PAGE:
Reaching Dah Village
Duhya (Village Deity)
This is the place of local deity Srigmo. The deity is said to fulfill the needs and aspirations of local people. Earlier, diseased people were taken to this place for getting rid of diseases ans a goat sacrifice was made. One member of the Lhabdak family of Dah village meditates here for seven days before the commencement of the Bonona festival of the dards. During meditatoon he takes very little food and on the last day a goat is sacrified for the welfare of the people. Ritual objects like horns of ibex, goat, and sheep are kept here along with the holy Shabdak stone.
Aryan Valley Museum
Natural Rock of King Gil Singe
The Walk to Biamah
The final board pointed towards another rock on the other side of the river and related it to Guru Rinpoche (Padmasambhava)
Natural rock of Guru Rinpoche (Padmasambhava) is seen on the hillock on the opposite bank of Indus, 2 Kms before Dah.
We slowly reached Biama. I could see a shiny monastery far a top the hill. Many Brokpas are now Buddhists but they have maintained their own traditions a sculptures and have not been overpowered by more dominant cultures. As far as the village is concerned, it looked sleepy. In fact, some houses looked submerged in the river, which was a result of a flood a few years ago, as we were told by the locals. So, nowadays most constructions are seen higher up the hills. To behonest, after Dah, Biama did not seem as exciting. We had some food at a roadside restuarant, which was practically the only restaurant we saw in the area. After that, somehow we got lucky as Pierre’s old friend appeared from nowhere and spotted him. As it turned out, he was now living in Baldez, the pretty village on the other side of the river, across a hanging bridge. He invited us to his place.
We crossed the bridge, entered the village, another one covered with apricots and walnut trees, and reached Londhup’s house, wehere is mother was also there. We were offered apricots, tea and biscuits and we started talking about their lives. It can get difficult but they seem to be doing well. His daughter is now studying somehwere in Delhi and he occassionally visits her. He used to run the homestay in Dah earlier. But now he is busy with his household work as his wife was not keeping well. Agriculture and husbandry seemed to take a lot of his time.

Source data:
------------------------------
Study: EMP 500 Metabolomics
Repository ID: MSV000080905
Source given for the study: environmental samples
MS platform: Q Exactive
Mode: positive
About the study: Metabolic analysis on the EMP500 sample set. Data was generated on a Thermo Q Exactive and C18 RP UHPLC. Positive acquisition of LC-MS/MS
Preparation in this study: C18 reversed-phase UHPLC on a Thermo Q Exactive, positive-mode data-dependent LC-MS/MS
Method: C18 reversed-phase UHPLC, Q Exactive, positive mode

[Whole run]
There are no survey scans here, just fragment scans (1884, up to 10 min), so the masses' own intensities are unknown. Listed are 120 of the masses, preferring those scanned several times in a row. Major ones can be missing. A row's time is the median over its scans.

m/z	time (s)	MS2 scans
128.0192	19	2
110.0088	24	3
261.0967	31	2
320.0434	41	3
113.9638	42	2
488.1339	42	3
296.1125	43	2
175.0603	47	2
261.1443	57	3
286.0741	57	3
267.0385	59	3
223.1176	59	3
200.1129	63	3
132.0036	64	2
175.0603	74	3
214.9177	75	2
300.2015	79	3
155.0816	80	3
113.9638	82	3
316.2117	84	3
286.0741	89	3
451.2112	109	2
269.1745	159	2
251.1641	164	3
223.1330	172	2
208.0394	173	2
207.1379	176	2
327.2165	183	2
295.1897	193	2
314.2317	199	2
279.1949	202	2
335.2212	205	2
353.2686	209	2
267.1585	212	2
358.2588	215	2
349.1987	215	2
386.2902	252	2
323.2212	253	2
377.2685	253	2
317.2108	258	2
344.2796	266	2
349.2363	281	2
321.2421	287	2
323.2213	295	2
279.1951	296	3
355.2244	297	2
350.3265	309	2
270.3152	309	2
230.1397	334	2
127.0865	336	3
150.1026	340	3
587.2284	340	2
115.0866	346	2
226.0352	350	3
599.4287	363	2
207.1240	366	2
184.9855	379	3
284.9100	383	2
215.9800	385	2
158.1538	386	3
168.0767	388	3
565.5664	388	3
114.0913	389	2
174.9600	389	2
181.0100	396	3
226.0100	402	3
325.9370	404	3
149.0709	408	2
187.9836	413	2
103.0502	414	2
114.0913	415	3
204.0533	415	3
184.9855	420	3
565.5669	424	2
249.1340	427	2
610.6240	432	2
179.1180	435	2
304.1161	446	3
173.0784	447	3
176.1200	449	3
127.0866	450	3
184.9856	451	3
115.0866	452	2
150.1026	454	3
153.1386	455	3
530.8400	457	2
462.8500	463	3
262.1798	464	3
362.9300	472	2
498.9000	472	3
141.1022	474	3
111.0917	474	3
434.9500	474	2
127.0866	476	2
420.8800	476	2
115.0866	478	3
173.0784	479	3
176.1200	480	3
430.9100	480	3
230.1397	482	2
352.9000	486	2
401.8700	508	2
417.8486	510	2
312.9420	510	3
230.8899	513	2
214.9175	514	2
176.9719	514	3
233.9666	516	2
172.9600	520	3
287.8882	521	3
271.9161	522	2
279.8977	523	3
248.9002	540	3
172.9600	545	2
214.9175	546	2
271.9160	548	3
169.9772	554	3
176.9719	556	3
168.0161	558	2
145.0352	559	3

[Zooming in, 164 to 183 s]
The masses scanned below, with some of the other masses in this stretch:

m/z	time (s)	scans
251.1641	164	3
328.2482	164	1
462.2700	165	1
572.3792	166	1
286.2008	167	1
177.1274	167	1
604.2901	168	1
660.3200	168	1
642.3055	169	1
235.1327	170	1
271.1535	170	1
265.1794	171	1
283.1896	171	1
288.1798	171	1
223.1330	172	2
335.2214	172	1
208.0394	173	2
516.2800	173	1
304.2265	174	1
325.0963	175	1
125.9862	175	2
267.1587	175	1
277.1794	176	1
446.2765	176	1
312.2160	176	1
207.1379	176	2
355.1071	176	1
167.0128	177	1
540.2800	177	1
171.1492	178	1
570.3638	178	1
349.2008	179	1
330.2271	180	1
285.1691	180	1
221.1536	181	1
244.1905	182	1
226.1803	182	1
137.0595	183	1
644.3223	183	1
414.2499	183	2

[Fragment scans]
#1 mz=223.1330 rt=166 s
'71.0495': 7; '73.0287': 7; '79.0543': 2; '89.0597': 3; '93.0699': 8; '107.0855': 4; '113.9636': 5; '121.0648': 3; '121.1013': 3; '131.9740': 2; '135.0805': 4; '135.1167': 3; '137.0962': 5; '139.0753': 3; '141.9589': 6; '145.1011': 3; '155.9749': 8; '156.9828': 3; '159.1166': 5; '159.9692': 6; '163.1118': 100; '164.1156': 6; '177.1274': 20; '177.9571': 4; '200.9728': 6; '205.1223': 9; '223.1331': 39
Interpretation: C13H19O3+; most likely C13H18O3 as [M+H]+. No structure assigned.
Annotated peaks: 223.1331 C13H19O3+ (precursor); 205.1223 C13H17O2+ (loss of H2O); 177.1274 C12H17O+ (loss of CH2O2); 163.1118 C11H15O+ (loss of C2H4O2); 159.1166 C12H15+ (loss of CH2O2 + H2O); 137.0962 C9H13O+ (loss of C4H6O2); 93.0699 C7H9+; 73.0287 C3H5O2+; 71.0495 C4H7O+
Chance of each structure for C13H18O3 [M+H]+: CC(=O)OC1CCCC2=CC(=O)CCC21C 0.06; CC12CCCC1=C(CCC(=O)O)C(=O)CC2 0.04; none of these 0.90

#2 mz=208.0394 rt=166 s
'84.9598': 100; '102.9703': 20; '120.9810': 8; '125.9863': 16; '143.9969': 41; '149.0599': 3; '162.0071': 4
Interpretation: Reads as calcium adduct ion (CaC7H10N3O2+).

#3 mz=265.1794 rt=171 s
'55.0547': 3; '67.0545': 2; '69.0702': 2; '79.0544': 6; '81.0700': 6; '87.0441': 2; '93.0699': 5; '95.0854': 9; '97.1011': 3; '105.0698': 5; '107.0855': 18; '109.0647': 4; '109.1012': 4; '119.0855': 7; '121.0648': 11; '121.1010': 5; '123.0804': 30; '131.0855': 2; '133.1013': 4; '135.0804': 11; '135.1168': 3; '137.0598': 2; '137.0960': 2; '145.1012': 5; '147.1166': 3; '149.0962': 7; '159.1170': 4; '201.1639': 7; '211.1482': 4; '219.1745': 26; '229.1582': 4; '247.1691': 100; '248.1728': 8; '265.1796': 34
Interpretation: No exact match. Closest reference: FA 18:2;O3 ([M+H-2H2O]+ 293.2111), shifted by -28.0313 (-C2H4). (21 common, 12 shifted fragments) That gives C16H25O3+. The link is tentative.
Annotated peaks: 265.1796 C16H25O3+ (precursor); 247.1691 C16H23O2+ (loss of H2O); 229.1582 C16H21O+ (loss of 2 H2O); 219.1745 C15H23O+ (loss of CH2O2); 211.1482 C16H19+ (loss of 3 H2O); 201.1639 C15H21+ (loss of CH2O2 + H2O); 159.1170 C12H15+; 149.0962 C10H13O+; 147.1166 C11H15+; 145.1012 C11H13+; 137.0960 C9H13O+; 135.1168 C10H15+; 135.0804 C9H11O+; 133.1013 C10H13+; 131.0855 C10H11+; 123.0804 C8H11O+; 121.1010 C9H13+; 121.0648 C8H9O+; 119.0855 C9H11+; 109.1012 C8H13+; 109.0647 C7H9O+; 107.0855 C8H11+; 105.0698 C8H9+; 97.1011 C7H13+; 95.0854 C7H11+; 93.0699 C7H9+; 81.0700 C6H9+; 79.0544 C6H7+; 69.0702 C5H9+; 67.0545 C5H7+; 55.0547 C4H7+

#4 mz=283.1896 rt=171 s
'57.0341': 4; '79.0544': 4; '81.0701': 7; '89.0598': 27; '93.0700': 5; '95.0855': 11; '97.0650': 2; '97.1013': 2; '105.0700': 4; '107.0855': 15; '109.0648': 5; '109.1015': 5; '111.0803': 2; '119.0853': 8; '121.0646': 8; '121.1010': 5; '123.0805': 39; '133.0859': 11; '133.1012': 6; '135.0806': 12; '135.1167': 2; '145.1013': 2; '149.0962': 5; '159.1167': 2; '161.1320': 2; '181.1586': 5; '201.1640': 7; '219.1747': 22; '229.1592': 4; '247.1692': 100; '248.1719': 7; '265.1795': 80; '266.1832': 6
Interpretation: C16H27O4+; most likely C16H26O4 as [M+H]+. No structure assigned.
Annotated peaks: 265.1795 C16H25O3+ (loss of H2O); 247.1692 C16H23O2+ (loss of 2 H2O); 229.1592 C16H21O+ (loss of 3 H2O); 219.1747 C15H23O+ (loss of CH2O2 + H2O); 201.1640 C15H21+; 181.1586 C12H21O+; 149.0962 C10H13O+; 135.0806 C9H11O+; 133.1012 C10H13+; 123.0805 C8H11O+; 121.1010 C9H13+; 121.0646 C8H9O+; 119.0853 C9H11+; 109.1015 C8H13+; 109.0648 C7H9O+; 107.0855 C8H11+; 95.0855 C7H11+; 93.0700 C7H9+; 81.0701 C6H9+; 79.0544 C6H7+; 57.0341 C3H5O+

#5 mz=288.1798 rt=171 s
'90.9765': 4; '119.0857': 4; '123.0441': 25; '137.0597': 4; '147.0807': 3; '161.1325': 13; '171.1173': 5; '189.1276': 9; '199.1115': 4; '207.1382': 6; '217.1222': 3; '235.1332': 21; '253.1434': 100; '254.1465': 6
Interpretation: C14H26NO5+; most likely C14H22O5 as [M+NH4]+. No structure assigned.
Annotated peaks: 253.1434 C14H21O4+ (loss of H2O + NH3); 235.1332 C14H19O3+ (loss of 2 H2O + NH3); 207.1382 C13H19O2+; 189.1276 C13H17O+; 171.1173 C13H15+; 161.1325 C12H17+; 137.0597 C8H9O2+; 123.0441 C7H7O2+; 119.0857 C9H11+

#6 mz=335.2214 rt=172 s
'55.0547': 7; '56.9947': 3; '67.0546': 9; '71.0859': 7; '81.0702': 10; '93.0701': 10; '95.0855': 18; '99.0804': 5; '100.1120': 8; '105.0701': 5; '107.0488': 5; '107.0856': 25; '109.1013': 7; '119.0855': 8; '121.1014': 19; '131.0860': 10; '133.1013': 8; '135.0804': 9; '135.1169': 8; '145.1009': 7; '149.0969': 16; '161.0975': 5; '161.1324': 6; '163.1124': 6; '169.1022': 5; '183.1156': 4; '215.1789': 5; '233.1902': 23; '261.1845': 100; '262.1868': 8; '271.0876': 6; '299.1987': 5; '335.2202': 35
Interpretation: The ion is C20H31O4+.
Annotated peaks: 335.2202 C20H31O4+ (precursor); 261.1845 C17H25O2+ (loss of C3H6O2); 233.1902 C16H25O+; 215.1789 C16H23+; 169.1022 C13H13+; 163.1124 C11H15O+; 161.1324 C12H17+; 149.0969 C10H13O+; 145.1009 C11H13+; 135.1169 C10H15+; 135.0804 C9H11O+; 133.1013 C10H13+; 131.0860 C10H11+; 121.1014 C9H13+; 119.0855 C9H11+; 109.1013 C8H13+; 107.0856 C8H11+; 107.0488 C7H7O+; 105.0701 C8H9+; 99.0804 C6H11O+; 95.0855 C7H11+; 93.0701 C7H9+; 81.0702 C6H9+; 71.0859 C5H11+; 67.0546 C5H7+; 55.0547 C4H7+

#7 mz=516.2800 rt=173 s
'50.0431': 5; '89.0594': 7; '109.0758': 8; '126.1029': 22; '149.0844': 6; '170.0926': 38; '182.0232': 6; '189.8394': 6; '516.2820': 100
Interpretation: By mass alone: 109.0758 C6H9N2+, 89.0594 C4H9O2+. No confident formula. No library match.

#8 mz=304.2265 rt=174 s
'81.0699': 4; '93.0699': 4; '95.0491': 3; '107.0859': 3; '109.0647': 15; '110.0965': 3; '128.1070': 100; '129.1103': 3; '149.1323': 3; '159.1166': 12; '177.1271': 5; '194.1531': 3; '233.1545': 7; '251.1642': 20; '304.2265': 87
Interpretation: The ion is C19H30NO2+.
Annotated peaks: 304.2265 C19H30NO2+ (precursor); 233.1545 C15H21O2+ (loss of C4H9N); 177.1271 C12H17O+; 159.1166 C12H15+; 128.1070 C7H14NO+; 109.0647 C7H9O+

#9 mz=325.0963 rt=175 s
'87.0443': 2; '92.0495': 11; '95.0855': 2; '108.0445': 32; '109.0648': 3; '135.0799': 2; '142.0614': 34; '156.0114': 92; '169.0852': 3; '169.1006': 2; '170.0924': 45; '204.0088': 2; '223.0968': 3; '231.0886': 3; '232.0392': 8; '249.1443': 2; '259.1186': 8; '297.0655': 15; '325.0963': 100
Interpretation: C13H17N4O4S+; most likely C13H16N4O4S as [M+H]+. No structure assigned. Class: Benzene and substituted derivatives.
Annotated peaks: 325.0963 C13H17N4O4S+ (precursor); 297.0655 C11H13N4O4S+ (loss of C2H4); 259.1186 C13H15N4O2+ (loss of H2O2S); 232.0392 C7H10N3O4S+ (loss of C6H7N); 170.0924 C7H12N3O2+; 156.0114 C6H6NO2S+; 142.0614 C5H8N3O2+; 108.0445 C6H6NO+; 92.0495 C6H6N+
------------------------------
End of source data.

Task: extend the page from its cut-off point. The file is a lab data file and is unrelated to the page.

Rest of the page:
After meeting Lhondup, and filling our pockets with apricots and walnuts that he generously offered, we started walking back towards Dah. I wanted to chek out the other route from the front, so I left my French companions to take the shortcut and walked ahead. AFter a while, I reached a checkpost. The road goes ahead all the way towards Batalik and Kargil but a sharp U-turn climbed higher up towards the village. This stretch was actuall more beautiful although I could not do justice to it in the fading light. A stream was flowing down towards the Indus and autum colours were ruling the banks.
The road bifurcates at one point and so I was a bit confused. A truck came from behind and stopped. Several local women came out. Apparently they work somewhere nearby and were returning home. So, I followed them and finally reached the village. The visit to Dah Village was more or less over at this point and I was supposed to return the next day. However, I was not happy. The travelogue was not going to look complete without a clear portrait of a Brokpa in traditional attire and so far I’d had none! But this was also sorted out by the time I reached my homestay. There was an old lady, complete with that floral headgear, and she agreed for a photograph immediately!
For details of travelling and exploring the Brokpa region, read my Aryan Valley Guide.